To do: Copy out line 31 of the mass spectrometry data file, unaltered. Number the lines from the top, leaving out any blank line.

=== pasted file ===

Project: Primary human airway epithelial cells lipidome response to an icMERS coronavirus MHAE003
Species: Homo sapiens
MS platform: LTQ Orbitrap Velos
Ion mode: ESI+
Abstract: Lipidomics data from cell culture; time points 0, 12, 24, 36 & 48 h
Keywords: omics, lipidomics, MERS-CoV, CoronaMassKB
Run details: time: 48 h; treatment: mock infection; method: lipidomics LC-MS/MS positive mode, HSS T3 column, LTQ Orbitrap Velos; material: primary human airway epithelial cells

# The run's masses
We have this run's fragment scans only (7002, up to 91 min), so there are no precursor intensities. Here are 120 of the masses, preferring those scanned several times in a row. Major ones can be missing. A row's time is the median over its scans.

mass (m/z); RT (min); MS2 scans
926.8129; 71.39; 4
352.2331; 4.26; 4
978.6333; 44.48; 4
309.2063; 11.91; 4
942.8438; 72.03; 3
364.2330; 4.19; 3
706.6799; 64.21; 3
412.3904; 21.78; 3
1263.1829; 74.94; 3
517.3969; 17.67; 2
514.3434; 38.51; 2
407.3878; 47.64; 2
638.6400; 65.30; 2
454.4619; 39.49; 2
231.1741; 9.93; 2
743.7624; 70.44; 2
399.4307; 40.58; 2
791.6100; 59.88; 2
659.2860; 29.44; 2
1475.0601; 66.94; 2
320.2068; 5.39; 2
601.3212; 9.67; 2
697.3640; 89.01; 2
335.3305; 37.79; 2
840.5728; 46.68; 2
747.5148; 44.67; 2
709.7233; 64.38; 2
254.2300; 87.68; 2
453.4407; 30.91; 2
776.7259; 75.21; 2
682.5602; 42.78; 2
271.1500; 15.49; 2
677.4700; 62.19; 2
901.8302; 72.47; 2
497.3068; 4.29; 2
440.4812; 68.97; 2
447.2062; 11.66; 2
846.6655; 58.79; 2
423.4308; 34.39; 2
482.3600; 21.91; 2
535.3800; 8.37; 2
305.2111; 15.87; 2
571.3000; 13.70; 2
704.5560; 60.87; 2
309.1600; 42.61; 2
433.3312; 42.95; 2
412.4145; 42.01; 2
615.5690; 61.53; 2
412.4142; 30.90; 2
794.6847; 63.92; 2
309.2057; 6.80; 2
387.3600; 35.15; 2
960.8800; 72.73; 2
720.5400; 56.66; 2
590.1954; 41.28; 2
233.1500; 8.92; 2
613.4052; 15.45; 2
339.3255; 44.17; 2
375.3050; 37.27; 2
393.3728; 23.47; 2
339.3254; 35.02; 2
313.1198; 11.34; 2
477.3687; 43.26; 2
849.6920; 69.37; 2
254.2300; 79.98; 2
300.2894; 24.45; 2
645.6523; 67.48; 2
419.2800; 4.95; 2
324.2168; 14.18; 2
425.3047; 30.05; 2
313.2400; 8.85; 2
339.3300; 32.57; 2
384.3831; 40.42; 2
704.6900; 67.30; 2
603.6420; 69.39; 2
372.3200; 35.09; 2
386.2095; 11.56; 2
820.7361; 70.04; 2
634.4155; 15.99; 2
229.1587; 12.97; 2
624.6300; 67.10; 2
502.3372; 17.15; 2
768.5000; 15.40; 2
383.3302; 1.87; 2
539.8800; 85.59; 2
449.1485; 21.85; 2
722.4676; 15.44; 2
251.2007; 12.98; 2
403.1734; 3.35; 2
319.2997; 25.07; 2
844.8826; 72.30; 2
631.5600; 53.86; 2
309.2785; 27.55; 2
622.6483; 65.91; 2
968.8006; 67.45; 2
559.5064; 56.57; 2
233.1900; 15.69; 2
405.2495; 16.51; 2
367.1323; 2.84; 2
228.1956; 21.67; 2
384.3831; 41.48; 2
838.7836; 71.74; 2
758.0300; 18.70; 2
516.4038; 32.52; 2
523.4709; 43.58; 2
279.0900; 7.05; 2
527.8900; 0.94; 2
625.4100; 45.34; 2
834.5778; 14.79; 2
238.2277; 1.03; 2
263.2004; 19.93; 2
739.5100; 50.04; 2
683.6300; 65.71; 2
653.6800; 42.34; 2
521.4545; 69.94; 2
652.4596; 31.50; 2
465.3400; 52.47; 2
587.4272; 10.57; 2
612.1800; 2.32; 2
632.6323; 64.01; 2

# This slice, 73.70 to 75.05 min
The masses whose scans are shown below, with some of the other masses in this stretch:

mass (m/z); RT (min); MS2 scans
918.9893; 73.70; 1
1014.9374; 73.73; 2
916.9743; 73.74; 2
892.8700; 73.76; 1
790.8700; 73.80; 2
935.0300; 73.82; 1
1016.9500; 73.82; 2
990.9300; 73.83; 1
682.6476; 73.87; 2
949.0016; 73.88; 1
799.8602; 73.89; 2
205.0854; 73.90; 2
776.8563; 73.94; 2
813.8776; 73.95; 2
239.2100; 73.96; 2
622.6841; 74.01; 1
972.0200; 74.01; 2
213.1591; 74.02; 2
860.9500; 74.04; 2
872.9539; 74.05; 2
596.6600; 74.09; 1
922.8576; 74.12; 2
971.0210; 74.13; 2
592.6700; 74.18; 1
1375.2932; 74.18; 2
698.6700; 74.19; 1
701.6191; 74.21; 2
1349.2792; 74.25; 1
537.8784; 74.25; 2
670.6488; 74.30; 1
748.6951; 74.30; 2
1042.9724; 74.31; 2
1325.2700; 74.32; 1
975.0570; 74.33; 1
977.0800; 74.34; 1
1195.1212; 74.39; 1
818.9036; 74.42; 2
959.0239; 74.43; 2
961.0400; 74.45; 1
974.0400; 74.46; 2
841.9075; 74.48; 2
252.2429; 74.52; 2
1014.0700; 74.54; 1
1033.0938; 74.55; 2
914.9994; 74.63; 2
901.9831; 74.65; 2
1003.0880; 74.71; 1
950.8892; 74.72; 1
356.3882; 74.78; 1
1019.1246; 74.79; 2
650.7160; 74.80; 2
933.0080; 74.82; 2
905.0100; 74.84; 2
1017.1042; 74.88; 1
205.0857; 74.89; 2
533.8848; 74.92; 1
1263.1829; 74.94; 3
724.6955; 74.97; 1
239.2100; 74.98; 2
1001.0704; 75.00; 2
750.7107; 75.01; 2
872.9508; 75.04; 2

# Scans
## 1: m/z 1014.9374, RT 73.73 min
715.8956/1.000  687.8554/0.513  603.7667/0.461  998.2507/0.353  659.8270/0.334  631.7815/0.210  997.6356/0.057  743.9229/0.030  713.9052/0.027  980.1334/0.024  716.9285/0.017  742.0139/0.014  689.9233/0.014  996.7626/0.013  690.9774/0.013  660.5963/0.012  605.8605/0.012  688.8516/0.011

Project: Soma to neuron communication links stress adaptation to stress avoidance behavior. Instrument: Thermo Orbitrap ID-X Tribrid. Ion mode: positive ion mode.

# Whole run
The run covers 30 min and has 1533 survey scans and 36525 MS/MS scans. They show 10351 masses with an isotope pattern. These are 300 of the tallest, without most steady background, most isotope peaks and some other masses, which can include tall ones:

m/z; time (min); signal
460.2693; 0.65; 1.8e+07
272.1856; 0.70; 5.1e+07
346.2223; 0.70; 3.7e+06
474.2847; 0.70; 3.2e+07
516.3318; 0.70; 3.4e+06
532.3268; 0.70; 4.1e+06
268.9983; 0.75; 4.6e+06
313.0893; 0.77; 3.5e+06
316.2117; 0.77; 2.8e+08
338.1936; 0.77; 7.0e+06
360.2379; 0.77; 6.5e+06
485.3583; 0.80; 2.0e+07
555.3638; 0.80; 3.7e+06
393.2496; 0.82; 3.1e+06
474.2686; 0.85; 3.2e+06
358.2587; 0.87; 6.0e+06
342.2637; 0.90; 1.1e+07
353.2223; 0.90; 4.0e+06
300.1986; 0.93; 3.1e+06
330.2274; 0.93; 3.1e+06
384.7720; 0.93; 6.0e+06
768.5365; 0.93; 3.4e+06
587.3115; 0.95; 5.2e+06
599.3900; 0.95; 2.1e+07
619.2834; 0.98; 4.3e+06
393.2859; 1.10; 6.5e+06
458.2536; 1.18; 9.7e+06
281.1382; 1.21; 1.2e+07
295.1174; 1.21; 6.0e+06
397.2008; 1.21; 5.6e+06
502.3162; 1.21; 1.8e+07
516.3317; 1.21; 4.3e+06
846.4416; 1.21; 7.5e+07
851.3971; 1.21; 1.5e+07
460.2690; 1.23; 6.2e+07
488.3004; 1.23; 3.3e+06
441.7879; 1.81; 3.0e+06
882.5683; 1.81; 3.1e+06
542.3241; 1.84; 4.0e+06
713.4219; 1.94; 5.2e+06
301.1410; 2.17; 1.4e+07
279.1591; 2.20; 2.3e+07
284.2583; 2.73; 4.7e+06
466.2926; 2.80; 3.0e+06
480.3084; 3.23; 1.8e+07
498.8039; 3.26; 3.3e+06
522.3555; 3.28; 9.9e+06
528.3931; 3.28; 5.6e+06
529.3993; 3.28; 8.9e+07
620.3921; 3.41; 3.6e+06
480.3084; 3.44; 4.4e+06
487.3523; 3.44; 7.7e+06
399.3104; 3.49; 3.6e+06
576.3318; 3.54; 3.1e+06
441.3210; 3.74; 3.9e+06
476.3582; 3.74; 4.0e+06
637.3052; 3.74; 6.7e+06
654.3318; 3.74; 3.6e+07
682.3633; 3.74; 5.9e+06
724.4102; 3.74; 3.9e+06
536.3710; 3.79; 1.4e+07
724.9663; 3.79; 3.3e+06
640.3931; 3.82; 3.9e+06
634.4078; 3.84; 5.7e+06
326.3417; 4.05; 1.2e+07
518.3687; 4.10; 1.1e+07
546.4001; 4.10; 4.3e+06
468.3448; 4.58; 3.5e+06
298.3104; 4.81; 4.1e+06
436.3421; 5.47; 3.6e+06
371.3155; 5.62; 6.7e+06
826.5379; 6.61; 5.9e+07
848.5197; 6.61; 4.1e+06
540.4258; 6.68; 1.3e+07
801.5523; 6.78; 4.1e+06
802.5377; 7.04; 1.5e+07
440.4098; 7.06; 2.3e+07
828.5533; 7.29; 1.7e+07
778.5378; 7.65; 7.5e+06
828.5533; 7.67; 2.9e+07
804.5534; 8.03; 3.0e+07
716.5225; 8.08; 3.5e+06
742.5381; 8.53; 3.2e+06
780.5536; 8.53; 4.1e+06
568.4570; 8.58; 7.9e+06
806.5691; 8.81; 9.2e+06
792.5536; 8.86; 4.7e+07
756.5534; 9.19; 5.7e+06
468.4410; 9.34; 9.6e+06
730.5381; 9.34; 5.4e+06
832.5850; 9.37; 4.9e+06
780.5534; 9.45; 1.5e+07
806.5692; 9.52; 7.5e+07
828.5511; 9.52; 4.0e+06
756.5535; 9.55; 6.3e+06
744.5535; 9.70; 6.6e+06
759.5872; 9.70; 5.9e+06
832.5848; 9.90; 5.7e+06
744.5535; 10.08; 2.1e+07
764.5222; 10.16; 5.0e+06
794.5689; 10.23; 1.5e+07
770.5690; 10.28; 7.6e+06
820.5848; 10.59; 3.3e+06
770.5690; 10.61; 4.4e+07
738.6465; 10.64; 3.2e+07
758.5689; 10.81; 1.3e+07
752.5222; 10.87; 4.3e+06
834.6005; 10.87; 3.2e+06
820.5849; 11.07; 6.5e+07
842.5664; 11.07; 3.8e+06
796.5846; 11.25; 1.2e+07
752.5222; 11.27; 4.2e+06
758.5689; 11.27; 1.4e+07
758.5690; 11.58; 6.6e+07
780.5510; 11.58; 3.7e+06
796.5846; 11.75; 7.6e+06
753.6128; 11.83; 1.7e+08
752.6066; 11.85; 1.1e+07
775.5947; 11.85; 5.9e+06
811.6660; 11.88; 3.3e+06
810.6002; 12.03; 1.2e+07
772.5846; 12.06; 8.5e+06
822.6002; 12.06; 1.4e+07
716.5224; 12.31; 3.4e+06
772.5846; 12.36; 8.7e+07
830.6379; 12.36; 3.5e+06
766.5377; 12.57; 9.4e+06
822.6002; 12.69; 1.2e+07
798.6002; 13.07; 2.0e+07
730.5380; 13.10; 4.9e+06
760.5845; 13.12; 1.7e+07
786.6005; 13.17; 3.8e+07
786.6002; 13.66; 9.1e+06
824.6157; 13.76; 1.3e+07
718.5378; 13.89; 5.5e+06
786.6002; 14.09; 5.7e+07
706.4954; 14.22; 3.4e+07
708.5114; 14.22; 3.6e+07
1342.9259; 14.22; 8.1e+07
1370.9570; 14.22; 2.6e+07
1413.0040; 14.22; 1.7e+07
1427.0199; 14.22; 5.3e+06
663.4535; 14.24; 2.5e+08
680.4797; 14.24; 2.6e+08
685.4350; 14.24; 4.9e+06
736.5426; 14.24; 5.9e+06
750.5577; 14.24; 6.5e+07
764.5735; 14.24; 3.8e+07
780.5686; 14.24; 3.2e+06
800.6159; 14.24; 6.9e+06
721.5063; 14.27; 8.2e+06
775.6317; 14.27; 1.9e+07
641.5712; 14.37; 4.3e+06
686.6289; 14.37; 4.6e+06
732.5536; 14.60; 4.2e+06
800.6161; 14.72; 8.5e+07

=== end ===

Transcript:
320.2068; 5.39; 2